Concept Sprints

Delivering and Testing Prototypes in Five Days

Concept Sprints - Delivering and Testing Prototypes in Five Days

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Gather an expert team and get a new project going at speed.

Have you ever found yourself working on a project that seemed to be going nowhere?

Perhaps the scope of the project expanded, and it became more complex than you intended. Or maybe no one really understood what the ideal outcome should be.

If any of this sounds familiar, you could use a Concept Sprint to “fast forward” a product’s creation, and to produce and test a working prototype in just five working days.

In this article, we look at what Concept Sprints are, and how to run them.

What Are Concept Sprints?

Concept Sprints, originally known as Design Sprints, were devised in 2009 by Jake Knapp of Google Ventures. Since then, other organizations – including McKinsey – have developed variations, but the basic format remains the same.

Concept Sprints are particularly suited to digital product development – few other industries are able to go from a concept, to a tested, working prototype as quickly as Concept Sprints demand.

The approach enables developers to progress with a project that might otherwise get bogged down in analysis and indecision. It also allows them to explore potentially risky areas of a project, without committing to them.


The idea of “sprints” derives from Agile Project Management, where a small group gathers to build and test a product in a short time. It also has elements in common with Stage-Gate® Innovation. However, the idea of moving from concept to tested prototype in five days is particular to the Concept Sprint.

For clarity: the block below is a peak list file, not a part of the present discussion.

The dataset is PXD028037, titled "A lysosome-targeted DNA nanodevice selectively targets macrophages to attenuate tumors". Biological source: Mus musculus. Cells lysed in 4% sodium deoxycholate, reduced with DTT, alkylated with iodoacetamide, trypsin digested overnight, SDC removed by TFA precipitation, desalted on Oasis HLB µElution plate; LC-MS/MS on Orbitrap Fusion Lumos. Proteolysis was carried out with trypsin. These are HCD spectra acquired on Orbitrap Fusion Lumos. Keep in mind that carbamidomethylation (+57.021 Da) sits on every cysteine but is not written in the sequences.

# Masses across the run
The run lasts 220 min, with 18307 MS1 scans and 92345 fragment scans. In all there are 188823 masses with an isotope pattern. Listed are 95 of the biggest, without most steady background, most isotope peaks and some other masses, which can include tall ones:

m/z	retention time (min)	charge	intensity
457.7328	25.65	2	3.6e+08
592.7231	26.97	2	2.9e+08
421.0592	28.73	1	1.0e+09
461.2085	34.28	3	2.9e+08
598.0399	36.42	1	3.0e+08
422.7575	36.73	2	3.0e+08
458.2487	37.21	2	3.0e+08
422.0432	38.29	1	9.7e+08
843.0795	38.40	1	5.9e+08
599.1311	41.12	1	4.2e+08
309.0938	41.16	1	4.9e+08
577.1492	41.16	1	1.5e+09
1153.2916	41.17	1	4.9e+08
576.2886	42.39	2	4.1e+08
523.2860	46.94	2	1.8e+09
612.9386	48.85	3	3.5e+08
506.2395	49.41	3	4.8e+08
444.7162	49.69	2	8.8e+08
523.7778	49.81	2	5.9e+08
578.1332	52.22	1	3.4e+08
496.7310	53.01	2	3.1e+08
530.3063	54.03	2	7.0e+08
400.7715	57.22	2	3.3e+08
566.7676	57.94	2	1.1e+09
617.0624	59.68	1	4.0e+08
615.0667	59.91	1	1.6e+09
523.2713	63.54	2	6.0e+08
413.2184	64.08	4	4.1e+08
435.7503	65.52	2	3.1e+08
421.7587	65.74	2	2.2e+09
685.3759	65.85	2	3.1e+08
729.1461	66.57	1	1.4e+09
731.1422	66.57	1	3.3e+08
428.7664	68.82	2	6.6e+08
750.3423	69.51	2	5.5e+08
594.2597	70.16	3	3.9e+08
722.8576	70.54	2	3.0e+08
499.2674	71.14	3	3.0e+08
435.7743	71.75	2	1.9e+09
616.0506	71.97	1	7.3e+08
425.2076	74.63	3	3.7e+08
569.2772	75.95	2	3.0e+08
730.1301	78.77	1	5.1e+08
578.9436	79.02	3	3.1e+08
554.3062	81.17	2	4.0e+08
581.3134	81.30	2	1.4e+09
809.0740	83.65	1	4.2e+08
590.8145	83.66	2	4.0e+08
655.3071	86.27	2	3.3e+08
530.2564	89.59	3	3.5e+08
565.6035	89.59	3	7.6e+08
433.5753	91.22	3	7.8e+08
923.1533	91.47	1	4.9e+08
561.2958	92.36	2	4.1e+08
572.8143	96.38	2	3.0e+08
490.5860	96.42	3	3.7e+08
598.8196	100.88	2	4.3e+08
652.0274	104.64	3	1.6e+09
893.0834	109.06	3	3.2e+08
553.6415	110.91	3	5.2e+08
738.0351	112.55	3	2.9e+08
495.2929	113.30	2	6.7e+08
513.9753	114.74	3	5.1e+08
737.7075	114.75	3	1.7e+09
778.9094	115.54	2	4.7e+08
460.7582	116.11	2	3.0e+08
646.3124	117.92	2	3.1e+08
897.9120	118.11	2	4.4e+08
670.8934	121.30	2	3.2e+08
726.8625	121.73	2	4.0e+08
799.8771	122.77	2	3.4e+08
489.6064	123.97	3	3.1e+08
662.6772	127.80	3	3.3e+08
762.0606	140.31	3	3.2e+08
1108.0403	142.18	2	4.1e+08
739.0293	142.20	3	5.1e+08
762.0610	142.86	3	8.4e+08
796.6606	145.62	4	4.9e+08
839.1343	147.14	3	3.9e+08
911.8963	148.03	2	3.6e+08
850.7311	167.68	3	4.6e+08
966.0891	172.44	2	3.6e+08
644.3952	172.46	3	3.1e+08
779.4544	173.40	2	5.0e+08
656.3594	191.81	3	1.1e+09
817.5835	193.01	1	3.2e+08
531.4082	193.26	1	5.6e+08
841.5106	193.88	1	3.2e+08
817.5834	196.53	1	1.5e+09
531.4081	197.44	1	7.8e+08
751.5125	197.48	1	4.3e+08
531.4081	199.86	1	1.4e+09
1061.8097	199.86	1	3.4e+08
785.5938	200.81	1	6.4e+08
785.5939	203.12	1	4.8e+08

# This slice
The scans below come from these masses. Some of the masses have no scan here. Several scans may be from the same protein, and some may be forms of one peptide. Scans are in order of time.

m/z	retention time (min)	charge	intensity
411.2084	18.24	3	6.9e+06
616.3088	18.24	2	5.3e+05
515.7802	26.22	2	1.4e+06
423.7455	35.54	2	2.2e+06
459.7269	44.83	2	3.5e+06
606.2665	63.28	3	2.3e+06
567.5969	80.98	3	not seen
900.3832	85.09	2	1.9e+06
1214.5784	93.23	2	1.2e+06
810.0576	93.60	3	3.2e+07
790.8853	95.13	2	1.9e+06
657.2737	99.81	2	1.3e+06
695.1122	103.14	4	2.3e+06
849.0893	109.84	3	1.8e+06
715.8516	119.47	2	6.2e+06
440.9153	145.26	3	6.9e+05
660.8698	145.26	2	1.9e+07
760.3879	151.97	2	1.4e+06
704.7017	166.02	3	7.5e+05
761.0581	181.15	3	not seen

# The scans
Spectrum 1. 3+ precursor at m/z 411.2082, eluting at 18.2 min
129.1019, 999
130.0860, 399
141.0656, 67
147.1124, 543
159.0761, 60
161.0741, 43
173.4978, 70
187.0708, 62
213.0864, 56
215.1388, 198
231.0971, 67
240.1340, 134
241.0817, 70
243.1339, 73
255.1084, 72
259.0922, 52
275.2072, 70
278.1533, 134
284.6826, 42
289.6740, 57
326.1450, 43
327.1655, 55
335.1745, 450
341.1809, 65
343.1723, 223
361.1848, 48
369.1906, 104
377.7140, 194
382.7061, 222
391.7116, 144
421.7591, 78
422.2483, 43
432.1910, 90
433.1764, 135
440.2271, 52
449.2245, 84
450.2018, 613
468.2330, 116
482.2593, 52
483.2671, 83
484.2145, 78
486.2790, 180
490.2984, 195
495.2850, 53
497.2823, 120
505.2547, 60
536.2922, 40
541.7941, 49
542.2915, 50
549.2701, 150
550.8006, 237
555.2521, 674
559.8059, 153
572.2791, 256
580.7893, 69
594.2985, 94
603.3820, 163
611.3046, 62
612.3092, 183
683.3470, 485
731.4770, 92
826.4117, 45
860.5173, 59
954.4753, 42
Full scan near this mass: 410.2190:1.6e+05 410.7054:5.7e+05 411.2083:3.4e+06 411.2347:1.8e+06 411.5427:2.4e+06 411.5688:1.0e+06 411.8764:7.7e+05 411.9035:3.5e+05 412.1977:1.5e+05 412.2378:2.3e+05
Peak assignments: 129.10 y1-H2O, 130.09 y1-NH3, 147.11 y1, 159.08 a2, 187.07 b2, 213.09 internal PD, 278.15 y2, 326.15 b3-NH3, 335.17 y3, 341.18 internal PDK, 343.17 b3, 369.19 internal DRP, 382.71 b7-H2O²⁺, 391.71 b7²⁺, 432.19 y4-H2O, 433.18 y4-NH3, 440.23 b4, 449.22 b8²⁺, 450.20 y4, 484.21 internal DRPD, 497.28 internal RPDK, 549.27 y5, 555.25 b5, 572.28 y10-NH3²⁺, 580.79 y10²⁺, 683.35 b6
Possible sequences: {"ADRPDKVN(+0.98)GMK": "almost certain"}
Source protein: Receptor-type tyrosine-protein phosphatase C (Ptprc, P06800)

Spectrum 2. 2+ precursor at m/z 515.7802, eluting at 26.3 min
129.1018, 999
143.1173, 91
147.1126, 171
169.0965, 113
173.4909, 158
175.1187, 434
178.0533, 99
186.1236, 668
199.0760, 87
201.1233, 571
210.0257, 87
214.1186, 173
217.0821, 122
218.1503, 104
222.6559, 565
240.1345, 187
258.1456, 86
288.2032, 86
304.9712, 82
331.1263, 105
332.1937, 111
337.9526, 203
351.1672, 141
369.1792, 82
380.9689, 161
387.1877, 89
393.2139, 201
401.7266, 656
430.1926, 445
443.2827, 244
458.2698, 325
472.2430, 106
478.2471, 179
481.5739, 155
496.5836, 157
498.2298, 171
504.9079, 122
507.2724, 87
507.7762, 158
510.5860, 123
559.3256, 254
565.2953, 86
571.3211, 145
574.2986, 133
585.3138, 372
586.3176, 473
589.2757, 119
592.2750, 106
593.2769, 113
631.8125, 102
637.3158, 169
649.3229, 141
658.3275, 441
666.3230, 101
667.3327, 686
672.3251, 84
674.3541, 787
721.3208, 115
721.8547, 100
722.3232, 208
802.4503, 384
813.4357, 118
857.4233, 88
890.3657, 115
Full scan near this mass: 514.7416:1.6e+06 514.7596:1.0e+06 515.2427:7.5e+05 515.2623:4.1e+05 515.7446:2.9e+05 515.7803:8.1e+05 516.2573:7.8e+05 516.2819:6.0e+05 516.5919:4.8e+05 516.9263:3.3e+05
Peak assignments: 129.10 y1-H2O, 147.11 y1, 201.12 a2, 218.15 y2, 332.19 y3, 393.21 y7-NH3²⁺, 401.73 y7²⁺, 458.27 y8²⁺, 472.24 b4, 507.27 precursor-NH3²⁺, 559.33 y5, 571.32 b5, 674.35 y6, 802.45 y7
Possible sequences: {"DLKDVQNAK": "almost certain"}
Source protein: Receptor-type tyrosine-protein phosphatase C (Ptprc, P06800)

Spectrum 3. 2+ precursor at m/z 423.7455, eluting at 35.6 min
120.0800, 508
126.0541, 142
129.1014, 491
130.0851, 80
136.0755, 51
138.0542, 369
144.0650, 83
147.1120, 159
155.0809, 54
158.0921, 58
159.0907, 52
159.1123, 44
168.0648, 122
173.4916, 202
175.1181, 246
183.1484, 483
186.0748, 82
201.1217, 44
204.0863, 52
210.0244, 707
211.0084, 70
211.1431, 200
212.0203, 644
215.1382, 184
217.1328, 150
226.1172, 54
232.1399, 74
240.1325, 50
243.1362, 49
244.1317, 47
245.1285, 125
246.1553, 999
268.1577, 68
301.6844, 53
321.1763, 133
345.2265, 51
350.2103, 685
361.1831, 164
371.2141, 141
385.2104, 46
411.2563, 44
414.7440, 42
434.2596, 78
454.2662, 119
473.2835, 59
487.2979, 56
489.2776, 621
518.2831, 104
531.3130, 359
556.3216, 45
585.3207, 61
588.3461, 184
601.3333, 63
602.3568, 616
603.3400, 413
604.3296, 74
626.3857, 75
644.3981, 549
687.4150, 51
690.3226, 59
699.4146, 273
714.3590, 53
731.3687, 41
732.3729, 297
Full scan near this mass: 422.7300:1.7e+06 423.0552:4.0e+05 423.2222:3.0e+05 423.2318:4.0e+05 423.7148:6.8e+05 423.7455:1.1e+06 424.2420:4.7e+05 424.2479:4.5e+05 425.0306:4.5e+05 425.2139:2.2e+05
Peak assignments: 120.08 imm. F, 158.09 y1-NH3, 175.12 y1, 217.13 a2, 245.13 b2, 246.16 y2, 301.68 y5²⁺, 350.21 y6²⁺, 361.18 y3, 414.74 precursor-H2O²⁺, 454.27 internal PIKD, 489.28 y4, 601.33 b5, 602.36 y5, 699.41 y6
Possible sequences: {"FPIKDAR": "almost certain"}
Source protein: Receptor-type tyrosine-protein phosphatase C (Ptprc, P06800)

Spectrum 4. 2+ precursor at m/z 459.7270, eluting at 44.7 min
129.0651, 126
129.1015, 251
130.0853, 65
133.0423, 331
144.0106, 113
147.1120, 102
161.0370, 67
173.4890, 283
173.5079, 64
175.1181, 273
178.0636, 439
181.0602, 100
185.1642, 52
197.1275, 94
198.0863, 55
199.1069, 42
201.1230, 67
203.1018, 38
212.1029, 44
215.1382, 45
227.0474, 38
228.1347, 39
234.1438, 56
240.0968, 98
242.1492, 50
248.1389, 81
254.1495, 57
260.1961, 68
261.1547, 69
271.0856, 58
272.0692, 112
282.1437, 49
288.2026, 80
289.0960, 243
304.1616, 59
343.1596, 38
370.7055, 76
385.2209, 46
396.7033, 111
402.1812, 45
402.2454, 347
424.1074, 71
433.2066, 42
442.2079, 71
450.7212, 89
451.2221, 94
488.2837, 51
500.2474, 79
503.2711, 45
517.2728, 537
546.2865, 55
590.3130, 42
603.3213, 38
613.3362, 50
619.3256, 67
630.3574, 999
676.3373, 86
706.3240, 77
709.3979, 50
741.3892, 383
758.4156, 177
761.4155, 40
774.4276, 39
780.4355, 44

How Do Concept Sprints Work?

Concept Sprints involve small teams doing all the research, development, decision making, and prototyping for a project in five working days.

A “project” can be the development of a single, distinct product, or a part of something larger – the creation of a landing page within a website, for example.

Partly because time is short, good preparation is essential for Concept Sprints. You need to arrange:

  • People: assemble a dedicated team that's responsible for developing the product.

    Appoint one member to act as a “decider,” to make the key decision required on Day 3 (see below). The rest of the team can be designers, coders, and anyone else necessary to develop and build the prototype.

    You also need to include end users. Ask people from the customer groups that you’re building the prototype for to work with you on Day 1, to define the scope of the project; and on Day 5, to provide feedback on the prototype that you've created. Five people is ideal, to gather a variety of concept ideas and feedback.

  • A place: a dedicated quiet, comfortable space where the Concept Sprint team can work without unnecessary distractions.
  • Equipment: a large whiteboard, stationery, and access to presentation software, such as PowerPoint® or Keynote®. A timer could also be useful.
  • Time: the whole sprint lasts only five days – a day for each step – so you may need to plan strict time limits for each activity. You can adapt the tips in our article, Running Effective Meetings, to help you with this.
  • Scope: if the project is large and complex, divide it into multiple sprints, and focus initially on one small part of it.

Day 1: Visualize the Customer Journey

Start the first day by imagining the end of the sprint process: the best possible outcome for the project, and the one that your customer wants. Write down a goal that expresses this, and then brainstorm the potential obstacles and risks that could prevent you from reaching it.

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Develop end-user personas to help the team to focus on the people who will use the prototype. Devise a simple diagram on a whiteboard that maps the desired user journey. This will form the basis of your finished prototype.

Ask team members with design and process management expertise to help during this step. They may be able to offer improvements to the customer journey, or to overcome some of the potential obstacles that you identified.

Day 2: Develop Concepts